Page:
High grade B-cell systemic lymphomas in HIV-infected patients exhibit pleomorphic features as well as some overlap between established histologic subtypes thus highlighting the difficulties in defining them precisely by making use of the classifications for non-Hodgkin's lymphomas (NHL) proposed before the AIDS epidemic. A series of HIV-associated systemic lymphomas including 114 NHL and 25 Hodgkin's disease (HD) cases were morphologically and immunopheno-genotypically investigated at the Centro di Riferimento Oncologico, Aviano, Italy during a period of nine years. The International Working Formulation (WF) for NHL, the updated Kiel Classification and, later, morphologic variants of high grade B-cell NHL have been adopted in order to obtain a more detailed and specific histopathologic description of HIV-associated lymphomas. As a consequence of morphologic data, and considering also pathogenetic aspects as derived from literature, we have attempted a pathological categorization of HIV-associated systemic lymphomas based on the recognition of two main groups: the "blastic" cell group and the "anaplastic" one, both including specific cytomorphologic subtypes with, possibly, aggressive HD subtypes within one of them. This categorization uses the WF, the updated Kiel system, and the morphologic variants of high-grade lymphomas, and provides a provisional category for cases with intermediate morphologic features. Thus other histologic subtypes, such as small noncleaved cell (Burkitt) and immunoblastic lymphomas, can be defined in a more accurate way. The clear-cut placement of "anaplastic" cell lymphomas, including anaplastic large cell (CD30/Ki-1+) lymphomas, including anaplastic large cell (CD30/Ki-1+) lymphomas and possibly a proportion of HD cases, emphasizes the need for their diagnostic differentiation from polymorphic "blastic"' cell lymphomas, immunoblastic ones in particular.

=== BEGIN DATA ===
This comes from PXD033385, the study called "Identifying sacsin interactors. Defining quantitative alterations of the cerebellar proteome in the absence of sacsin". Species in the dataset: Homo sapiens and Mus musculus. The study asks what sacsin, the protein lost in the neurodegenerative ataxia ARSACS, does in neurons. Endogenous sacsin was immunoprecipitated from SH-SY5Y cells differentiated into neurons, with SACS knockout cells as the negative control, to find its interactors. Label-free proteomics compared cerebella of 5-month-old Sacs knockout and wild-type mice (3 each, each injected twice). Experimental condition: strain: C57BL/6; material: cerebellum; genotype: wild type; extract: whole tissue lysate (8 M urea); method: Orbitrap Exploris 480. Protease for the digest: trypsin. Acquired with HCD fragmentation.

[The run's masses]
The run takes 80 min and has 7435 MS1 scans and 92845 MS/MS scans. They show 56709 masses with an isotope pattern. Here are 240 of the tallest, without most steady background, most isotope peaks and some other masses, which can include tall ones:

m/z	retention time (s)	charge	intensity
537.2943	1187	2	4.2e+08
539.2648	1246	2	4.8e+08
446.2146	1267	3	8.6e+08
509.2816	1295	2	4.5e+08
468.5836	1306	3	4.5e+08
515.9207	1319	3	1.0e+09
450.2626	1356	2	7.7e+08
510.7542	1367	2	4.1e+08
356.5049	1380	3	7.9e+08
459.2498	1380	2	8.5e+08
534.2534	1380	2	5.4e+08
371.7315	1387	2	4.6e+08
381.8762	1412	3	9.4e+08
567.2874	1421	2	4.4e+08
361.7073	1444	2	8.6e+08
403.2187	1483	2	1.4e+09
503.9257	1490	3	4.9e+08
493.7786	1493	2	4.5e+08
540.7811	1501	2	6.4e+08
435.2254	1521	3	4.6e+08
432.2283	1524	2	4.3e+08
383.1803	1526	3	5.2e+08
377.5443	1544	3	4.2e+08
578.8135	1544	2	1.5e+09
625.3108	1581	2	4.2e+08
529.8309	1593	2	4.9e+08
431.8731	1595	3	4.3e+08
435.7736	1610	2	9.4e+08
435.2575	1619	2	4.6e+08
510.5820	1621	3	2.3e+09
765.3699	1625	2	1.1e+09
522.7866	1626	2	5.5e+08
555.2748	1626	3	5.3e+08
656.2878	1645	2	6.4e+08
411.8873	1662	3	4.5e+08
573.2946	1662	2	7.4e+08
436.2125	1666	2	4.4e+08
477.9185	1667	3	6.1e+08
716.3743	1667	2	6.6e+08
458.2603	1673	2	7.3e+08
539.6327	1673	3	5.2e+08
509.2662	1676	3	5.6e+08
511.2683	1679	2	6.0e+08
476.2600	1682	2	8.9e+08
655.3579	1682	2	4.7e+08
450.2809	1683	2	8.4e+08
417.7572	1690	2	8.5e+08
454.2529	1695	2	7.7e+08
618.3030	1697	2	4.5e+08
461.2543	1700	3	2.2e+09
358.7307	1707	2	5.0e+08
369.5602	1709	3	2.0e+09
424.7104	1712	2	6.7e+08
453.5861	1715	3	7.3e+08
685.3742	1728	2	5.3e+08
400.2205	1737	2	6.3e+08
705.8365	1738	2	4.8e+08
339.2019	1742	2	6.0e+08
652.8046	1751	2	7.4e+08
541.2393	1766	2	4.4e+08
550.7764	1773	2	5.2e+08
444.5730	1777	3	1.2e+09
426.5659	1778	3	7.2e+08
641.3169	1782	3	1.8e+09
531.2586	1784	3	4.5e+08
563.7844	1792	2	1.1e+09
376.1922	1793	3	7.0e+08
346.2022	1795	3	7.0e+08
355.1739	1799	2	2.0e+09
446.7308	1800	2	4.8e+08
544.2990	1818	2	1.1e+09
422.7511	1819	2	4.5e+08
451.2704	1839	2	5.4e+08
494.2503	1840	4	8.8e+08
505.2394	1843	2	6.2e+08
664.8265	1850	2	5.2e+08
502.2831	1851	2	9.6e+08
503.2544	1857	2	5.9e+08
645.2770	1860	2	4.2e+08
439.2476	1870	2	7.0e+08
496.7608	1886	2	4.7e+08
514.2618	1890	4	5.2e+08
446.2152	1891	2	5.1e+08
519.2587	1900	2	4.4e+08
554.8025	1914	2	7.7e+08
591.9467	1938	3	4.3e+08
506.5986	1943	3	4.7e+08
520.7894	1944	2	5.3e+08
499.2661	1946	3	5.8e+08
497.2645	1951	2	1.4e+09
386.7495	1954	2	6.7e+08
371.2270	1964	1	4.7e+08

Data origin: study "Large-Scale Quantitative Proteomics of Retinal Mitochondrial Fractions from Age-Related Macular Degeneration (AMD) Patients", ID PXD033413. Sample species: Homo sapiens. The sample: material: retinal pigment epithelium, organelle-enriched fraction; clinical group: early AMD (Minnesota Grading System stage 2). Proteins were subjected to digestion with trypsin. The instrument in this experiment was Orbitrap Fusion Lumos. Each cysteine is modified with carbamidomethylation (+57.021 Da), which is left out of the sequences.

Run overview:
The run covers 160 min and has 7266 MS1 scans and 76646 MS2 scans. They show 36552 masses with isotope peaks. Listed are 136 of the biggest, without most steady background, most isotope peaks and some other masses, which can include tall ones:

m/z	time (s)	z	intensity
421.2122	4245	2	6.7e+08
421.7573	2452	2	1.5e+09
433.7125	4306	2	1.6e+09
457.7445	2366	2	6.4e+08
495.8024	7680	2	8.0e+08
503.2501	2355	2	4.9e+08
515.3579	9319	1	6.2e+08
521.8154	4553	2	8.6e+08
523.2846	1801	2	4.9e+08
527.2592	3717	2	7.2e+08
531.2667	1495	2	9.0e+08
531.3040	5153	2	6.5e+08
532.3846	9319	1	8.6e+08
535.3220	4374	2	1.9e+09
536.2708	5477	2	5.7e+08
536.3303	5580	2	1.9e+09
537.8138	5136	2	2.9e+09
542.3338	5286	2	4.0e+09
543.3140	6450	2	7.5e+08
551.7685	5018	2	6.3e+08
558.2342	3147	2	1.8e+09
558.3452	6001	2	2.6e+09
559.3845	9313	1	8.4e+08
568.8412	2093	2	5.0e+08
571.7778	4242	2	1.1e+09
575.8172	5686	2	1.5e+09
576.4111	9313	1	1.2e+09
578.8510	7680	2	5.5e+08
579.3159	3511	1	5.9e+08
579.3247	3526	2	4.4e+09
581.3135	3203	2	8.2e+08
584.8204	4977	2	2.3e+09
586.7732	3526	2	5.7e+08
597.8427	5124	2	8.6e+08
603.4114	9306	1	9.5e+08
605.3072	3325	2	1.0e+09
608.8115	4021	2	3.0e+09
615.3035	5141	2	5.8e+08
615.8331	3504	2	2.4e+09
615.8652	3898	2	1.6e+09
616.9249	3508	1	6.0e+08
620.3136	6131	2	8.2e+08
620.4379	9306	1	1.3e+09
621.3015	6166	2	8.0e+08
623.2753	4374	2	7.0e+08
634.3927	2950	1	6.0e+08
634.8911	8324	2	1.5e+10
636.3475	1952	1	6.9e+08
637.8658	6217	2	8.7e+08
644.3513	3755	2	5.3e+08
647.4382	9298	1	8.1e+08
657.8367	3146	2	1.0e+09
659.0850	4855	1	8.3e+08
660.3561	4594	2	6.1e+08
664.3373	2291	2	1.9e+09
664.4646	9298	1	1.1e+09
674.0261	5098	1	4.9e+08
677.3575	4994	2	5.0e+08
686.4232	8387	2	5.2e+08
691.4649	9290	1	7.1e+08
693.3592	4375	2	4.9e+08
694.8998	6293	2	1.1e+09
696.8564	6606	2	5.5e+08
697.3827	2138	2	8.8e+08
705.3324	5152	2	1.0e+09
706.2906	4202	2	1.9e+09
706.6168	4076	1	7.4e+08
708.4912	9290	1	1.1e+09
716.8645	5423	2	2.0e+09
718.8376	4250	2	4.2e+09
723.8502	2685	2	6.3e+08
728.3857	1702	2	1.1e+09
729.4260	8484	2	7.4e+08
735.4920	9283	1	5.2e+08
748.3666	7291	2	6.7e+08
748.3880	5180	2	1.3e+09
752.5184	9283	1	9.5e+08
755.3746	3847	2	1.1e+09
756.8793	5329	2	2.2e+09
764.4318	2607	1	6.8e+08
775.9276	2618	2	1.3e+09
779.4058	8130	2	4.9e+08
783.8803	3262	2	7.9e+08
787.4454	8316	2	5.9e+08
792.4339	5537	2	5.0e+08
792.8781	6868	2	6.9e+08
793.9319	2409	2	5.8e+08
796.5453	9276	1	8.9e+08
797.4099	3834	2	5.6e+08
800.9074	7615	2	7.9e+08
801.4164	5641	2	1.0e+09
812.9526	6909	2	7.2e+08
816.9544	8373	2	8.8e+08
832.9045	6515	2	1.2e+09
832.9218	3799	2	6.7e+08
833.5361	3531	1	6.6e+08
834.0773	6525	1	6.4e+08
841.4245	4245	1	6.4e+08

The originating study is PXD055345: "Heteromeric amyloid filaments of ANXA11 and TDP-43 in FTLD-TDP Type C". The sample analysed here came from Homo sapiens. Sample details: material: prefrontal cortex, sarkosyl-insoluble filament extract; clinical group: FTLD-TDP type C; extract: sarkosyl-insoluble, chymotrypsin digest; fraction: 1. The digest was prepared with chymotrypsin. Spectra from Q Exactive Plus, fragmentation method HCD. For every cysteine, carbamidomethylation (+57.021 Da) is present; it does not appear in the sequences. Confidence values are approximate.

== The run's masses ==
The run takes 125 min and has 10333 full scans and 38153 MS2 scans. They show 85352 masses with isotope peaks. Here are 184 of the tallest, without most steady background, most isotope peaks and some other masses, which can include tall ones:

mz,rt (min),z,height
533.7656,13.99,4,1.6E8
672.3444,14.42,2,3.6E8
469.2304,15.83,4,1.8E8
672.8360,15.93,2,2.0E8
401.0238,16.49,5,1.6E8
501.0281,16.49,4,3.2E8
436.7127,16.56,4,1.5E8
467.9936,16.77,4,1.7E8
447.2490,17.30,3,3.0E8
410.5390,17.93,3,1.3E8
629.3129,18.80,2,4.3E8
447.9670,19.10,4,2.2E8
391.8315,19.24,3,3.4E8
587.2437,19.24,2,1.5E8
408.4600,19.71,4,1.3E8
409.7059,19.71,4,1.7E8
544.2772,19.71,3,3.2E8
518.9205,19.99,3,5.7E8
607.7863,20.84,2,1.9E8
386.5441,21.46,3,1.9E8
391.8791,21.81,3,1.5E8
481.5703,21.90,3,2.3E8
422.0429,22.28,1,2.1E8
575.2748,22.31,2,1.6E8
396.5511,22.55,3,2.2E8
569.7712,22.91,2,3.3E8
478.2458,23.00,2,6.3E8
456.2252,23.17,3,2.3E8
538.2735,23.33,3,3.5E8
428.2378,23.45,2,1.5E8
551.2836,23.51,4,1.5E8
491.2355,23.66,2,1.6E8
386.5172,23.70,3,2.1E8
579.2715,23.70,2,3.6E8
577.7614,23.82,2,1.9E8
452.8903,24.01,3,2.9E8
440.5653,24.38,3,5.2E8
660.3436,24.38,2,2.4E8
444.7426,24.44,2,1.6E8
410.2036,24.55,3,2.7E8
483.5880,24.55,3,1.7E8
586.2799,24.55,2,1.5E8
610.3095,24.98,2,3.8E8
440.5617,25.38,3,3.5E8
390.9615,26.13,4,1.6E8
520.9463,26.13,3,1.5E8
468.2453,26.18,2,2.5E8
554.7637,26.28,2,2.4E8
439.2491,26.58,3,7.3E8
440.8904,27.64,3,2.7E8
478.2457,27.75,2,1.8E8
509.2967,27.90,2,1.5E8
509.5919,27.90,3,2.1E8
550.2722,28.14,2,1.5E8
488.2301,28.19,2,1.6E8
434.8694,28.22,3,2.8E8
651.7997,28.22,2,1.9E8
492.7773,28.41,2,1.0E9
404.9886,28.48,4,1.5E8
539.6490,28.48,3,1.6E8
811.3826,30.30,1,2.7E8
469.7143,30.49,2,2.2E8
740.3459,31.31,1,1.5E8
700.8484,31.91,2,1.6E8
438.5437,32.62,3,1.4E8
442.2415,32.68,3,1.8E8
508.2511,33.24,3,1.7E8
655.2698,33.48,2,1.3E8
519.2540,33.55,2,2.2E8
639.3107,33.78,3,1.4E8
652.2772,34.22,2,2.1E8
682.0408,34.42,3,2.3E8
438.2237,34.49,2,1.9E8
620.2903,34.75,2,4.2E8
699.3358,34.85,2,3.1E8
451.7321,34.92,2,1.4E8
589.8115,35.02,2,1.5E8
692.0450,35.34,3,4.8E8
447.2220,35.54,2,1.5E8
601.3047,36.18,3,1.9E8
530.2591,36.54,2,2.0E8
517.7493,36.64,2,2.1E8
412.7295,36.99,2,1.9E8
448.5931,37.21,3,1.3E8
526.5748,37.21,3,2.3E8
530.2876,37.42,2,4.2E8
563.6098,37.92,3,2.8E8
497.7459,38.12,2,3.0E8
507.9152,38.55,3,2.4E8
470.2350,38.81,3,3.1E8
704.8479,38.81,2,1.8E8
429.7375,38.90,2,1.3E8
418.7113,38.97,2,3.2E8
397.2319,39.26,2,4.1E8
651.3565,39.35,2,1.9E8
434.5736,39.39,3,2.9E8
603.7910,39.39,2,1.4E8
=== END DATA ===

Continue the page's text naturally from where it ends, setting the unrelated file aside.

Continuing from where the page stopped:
|Number of pages||10|
|Publication status||Published - Feb 1995|
ASJC Scopus subject areas
- Pathology and Forensic Medicine